Nthulenyane T/a Cheeze General Dealer v Broom of Africa (CCT/0418/2022) [2022] LSHC 139 (16 September 2022)

SUMMARY Civil Procedure – Interim Application – Requirements for Temporary Interdict re-stated -Urgency – Rules Applicable therein




In the matter between









Neutral Citation: Lechesa Philemon Nthulenyane t/a Cheeze General Dealer v. Broom of Africa and 3 others No. 1 [2022] LSHC 233 Comm. (16 September 2022)


HEARD: 31st AUGUST 2022



Civil Procedure – Interim Application – Requirements for Temporary Interdict re-stated -Urgency – Rules Applicable therein



Erasmus H J, et al. Erasmus Superior Courts Practice. 1997. Juta and Co. Ltd



B.P Lesotho (PTY) Ltd v. Moloi and AnotherLAC (2005-2006) 429

Chobokoane v Solicitor-General 1985-1989 64 at 65 para G-1

Honourable Minister ER Sekhonyana v Mazenod Printing Works (Pty) Ltd and Others (CIV/ APN/ 109 of 90) [1991] LSCA 115

Lesotho Medical Dental and Pharmacy Council V Musoke (CIV/APN/06/93) [1993] LSCA 41

South Africa

Mogalakwena Local Municipality v Provincial Executive Council, Limpopo and others [2014] 4 All SA 67 (GP)


High Court Rules No. 9 of 1980


[A] Introduction

  1. Broom of Africa, a company duly incorporated under the laws of this land, entered into a contract with the Lesotho Millennium Development Agency (LMDA). In terms of that agreement, Broom of Africa was to provide cleaning services to six (6) hospitals and forty-five (45) Health Clinics in the country in return for payment by said LMDA.

  1. Realising that due to the magnitude of the contract, it may not be able to deliver as it agreed, Broom of Africa then approached a business man by the name of Lechesa Philemon Nthulenyane Trading under the style name Cheeze General Dealer requesting financial assistance for the said project. The said meeting bore a contract between the parties in which Lechesa Philemon Nthulenyane agreed to finance the project with an unlimited amount of money for the procurement of what was needed for implementation of the contract between Broom of Africa and LMDA.

  1. It was also a term of the said contract that the parties therein will share the profits resulting from the main contract between LMDA and Broom of Africa on a seventy percent (70%) to thirty percent (30%) ratio; Broom of Africa taking the bigger share. Moreover, the parties to the contract agreed that they will jointly be signatories of the bank account in which LMDA will pay Broom of Africa.

  1. Later in the course of this agreement, Broom of Africa removed Lechesa Philemon Nthulenyane as the signatory of the said bank account. According to Nthulenyane, this was done fraudulently and for no reason at all but to divest him of his share of the profits. It is as a result of this removal that he (Lechesa Philemon Nthulenyane herein after called Applicant) instituted an action against Broom of Africa, Thabo Justice Motaba, Takatso Alice Ramatsie and Lesotho Millennium Development Agency (1st, 2nd, 3rd, and 4th Respondents respectively). Simultaneously, he instituted this application on an urgent basis for the following prayers:

    1. That the rules of this Honourable Court pertaining to normal modes and periods of service be dispensed with on account of urgency hereof.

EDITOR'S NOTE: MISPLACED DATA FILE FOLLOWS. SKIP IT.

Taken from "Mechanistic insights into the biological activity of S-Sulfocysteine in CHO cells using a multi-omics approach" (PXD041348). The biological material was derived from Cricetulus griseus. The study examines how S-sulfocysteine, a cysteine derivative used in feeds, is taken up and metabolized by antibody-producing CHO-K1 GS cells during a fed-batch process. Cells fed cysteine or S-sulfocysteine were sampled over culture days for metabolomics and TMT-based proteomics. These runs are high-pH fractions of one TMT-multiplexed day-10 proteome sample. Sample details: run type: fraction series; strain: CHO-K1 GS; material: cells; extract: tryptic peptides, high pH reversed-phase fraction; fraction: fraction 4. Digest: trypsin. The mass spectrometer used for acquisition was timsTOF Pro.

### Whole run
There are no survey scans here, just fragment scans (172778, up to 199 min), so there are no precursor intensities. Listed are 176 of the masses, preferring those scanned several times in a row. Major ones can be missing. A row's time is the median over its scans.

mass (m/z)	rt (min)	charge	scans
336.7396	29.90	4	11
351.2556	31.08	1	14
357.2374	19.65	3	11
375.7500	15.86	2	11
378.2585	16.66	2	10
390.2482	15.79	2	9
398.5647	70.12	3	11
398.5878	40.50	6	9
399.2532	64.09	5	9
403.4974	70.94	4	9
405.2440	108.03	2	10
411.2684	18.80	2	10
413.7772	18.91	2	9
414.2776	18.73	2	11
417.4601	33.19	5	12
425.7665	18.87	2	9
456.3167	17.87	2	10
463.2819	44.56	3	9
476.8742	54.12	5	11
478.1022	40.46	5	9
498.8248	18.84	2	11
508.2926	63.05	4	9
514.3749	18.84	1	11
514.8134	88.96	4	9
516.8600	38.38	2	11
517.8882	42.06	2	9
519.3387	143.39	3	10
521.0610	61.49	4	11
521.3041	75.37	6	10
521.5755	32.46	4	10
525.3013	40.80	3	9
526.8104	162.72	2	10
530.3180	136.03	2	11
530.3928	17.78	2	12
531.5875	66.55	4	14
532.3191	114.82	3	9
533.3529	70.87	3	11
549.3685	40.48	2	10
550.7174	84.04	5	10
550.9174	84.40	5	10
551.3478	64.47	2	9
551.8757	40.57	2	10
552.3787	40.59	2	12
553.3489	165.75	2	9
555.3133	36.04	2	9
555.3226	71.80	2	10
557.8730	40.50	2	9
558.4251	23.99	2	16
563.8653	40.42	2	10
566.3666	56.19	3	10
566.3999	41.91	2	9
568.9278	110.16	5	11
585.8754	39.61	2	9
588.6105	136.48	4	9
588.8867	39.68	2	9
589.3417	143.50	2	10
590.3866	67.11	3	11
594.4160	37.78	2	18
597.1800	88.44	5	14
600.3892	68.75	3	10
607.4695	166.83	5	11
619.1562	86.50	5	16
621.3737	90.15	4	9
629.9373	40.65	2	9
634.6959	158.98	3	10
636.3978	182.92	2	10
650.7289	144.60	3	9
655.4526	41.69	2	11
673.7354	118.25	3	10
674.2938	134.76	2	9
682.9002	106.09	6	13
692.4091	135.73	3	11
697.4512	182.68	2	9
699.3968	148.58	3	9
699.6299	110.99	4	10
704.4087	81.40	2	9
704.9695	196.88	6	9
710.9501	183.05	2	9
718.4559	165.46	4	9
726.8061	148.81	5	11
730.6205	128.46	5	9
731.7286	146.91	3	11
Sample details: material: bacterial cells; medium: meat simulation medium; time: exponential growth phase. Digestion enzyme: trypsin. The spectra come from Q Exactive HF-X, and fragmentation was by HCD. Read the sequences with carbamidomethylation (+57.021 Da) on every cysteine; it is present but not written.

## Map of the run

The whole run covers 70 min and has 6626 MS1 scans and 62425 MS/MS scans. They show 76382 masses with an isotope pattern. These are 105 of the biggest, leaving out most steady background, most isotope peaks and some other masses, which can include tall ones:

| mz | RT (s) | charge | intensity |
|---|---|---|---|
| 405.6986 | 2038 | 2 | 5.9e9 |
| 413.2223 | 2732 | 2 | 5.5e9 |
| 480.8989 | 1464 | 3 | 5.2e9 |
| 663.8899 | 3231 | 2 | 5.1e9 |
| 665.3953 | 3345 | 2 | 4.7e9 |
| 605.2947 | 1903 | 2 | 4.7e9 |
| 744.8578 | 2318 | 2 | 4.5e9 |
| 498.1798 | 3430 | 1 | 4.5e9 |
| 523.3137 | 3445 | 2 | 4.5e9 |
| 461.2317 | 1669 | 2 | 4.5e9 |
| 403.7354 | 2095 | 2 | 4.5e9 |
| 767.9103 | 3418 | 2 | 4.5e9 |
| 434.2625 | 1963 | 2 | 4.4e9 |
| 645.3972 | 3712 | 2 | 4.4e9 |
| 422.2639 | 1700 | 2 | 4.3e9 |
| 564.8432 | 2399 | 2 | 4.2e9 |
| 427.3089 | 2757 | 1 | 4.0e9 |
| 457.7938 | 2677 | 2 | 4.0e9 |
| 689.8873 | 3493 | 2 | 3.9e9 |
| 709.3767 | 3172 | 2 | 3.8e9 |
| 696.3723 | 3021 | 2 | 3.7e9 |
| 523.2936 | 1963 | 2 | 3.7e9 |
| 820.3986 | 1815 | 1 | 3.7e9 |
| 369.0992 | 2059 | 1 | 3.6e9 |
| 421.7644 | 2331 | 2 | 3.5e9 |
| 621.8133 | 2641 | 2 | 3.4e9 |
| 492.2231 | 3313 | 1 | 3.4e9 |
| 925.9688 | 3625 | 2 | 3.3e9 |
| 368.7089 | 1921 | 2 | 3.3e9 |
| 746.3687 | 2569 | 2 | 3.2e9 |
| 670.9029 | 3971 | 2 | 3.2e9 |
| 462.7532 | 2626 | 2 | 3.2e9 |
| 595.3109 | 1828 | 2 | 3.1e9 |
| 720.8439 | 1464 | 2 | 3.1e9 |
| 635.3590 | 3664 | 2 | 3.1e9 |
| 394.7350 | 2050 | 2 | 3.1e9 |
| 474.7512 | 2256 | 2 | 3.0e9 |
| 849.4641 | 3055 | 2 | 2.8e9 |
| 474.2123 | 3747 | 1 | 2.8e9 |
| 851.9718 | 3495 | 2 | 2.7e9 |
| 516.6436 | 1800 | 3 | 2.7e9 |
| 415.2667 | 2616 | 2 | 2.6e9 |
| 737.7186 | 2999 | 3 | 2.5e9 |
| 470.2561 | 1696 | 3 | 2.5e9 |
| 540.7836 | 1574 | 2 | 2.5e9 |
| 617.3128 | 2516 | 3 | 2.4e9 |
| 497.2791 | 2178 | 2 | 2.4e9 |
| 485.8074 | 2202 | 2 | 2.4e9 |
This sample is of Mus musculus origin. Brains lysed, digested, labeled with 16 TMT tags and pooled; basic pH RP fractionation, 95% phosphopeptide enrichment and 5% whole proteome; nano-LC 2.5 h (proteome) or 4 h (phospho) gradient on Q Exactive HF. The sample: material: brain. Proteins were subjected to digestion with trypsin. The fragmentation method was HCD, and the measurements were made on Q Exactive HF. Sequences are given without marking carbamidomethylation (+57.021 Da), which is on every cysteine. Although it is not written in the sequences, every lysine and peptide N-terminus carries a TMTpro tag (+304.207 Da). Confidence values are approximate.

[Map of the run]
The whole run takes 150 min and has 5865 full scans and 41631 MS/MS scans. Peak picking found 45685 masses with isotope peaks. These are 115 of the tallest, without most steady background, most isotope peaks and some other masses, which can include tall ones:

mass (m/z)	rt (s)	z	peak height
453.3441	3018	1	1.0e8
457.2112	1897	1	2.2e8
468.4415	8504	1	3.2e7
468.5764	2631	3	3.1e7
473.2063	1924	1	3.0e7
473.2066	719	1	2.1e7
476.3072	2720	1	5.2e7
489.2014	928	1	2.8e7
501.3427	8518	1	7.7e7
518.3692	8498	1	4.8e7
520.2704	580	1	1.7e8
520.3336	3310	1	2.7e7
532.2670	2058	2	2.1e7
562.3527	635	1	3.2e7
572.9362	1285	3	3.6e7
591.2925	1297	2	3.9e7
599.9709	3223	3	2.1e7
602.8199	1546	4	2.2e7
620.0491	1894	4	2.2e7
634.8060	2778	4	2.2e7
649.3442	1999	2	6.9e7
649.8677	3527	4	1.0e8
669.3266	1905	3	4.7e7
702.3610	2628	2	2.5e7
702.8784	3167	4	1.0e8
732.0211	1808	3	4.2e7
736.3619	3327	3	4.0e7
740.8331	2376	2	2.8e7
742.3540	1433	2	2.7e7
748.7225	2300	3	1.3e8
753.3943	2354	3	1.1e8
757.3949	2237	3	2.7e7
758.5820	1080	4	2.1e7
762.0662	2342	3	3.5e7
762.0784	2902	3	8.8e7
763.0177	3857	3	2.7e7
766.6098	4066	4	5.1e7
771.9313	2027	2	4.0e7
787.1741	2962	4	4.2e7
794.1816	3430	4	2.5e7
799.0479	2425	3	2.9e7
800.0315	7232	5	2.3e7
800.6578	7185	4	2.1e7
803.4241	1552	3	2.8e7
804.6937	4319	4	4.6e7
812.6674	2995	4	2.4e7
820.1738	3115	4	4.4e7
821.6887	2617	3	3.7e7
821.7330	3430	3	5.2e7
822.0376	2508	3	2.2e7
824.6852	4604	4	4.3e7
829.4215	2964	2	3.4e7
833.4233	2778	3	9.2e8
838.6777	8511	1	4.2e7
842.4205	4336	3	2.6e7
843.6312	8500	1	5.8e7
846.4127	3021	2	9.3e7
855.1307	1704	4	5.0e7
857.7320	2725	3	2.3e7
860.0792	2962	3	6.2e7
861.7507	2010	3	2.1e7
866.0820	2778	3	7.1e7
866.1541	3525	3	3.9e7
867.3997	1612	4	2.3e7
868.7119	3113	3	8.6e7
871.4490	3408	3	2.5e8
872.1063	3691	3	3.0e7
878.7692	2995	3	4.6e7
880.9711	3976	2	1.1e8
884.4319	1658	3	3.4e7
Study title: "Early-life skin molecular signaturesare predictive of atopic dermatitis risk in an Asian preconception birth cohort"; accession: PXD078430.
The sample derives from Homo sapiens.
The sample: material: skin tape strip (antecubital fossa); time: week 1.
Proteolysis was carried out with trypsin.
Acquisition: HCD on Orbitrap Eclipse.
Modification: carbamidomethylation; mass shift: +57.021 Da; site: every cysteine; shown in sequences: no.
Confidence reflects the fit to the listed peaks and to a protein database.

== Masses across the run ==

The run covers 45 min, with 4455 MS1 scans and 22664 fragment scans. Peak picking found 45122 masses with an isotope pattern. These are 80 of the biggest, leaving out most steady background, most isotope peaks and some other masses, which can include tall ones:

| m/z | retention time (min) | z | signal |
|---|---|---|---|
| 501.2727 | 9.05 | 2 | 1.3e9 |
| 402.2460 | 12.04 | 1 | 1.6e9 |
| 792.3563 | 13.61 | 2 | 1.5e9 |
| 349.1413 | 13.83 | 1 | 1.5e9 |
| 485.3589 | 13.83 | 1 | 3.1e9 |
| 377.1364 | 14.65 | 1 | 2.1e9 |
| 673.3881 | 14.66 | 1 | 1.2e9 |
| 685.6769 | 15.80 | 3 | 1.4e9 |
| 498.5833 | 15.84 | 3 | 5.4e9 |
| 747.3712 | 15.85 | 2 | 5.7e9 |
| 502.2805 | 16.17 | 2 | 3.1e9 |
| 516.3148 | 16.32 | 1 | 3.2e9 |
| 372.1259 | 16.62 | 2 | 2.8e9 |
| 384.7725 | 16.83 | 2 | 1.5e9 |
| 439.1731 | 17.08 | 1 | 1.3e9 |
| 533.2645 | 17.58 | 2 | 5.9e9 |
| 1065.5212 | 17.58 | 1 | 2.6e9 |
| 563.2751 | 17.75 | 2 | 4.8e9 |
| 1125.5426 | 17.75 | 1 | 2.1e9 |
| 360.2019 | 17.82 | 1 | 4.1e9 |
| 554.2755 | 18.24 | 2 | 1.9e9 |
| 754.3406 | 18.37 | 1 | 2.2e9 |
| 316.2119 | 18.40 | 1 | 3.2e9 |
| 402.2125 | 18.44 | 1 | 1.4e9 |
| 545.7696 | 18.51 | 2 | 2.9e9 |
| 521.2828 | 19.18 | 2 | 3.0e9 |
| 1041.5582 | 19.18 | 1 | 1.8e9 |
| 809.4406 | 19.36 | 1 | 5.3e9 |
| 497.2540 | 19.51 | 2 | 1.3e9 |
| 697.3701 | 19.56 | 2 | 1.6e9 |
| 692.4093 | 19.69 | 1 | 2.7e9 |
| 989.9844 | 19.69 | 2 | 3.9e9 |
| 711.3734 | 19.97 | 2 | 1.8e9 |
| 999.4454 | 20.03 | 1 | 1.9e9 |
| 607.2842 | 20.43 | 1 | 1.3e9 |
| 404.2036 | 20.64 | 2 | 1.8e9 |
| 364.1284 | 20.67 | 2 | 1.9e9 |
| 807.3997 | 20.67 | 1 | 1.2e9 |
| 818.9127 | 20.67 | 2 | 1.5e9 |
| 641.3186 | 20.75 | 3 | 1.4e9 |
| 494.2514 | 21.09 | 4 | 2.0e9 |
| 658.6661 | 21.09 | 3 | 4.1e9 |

1. A rule nisi be and it is hereby issued returnable on the date and time to be determined by this Honourable Court calling upon the respondents to show cause (if any) why, an order in these terms shall not be made absolute:

      1. That pending the finalisation of this application, the 4th respondent be and is hereby ordered to withhold and preserve 30% of all amount pending payment of the 1st respondent for the remaining duration (of) contract;

      2. That the 4th respondent be interdicted from paying the 1st respondent the 30% of the preserved amount pending an order in the action proceedings herein and the funds be released only on the basis of the order from action proceedings herein;

      3. That the respondents pay costs of suit in the event of opposition.

      4. That applicant be granted further and/or alternative relief;

  1. That prayers 1, 2, 2(a) should operate with immediate effect as interim relief.

[5] The application is vehemently opposed by the 1st to the 3rd respondents. Firstly, the respondents attacked the application by raising preliminary points of law as follows:

  1. That there is no cause of action as Applicant is not a party to the contract

  1. That there has been a material non-disclosure in that firstly, Applicant failed to disclose that he had not complied with the terms of the contract by only contributing two Hundred and Ninety Thousand, Four Hundred and Eighty-Eight Maloti and Sixty Lisente (290, 488.60). Secondly, Applicant did not disclose that he subsequently entered into another agreement with the 1st Respondent in which he accepted the repayment of the above-mentioned money and did receive same.

  1. Lack of urgency as there is no reason advanced as to why the matter is urgent. Secondly, Applicant knew as far back as 09th June that his agreement with 1st Respondent was no more.

  1. No requirements for granting of an interdict as firstly, Applicant does not have prima facie right nor a real right as he is not contracted to 4th Respondent. Secondly, the entitlement of thirty percent (30%) of the overall contract is legally flawed as it was conditional upon Applicant injecting funds continuously. And finally, the rights of ordinary members of the public outweigh those of the Applicant.

  2. There is a public interest issue as the prayers being sought can affect the delivery of services to the public. Moreover, the demand to freeze the entire thirty percent (30%) has no legal foundation because applicant is no longer a party to the financing agreement.

  1. There is no basis for a Mareva Injunction as there is no basis for fraud. Moreover, there has not been any averment that the assets will be disposed of to defeat the judgment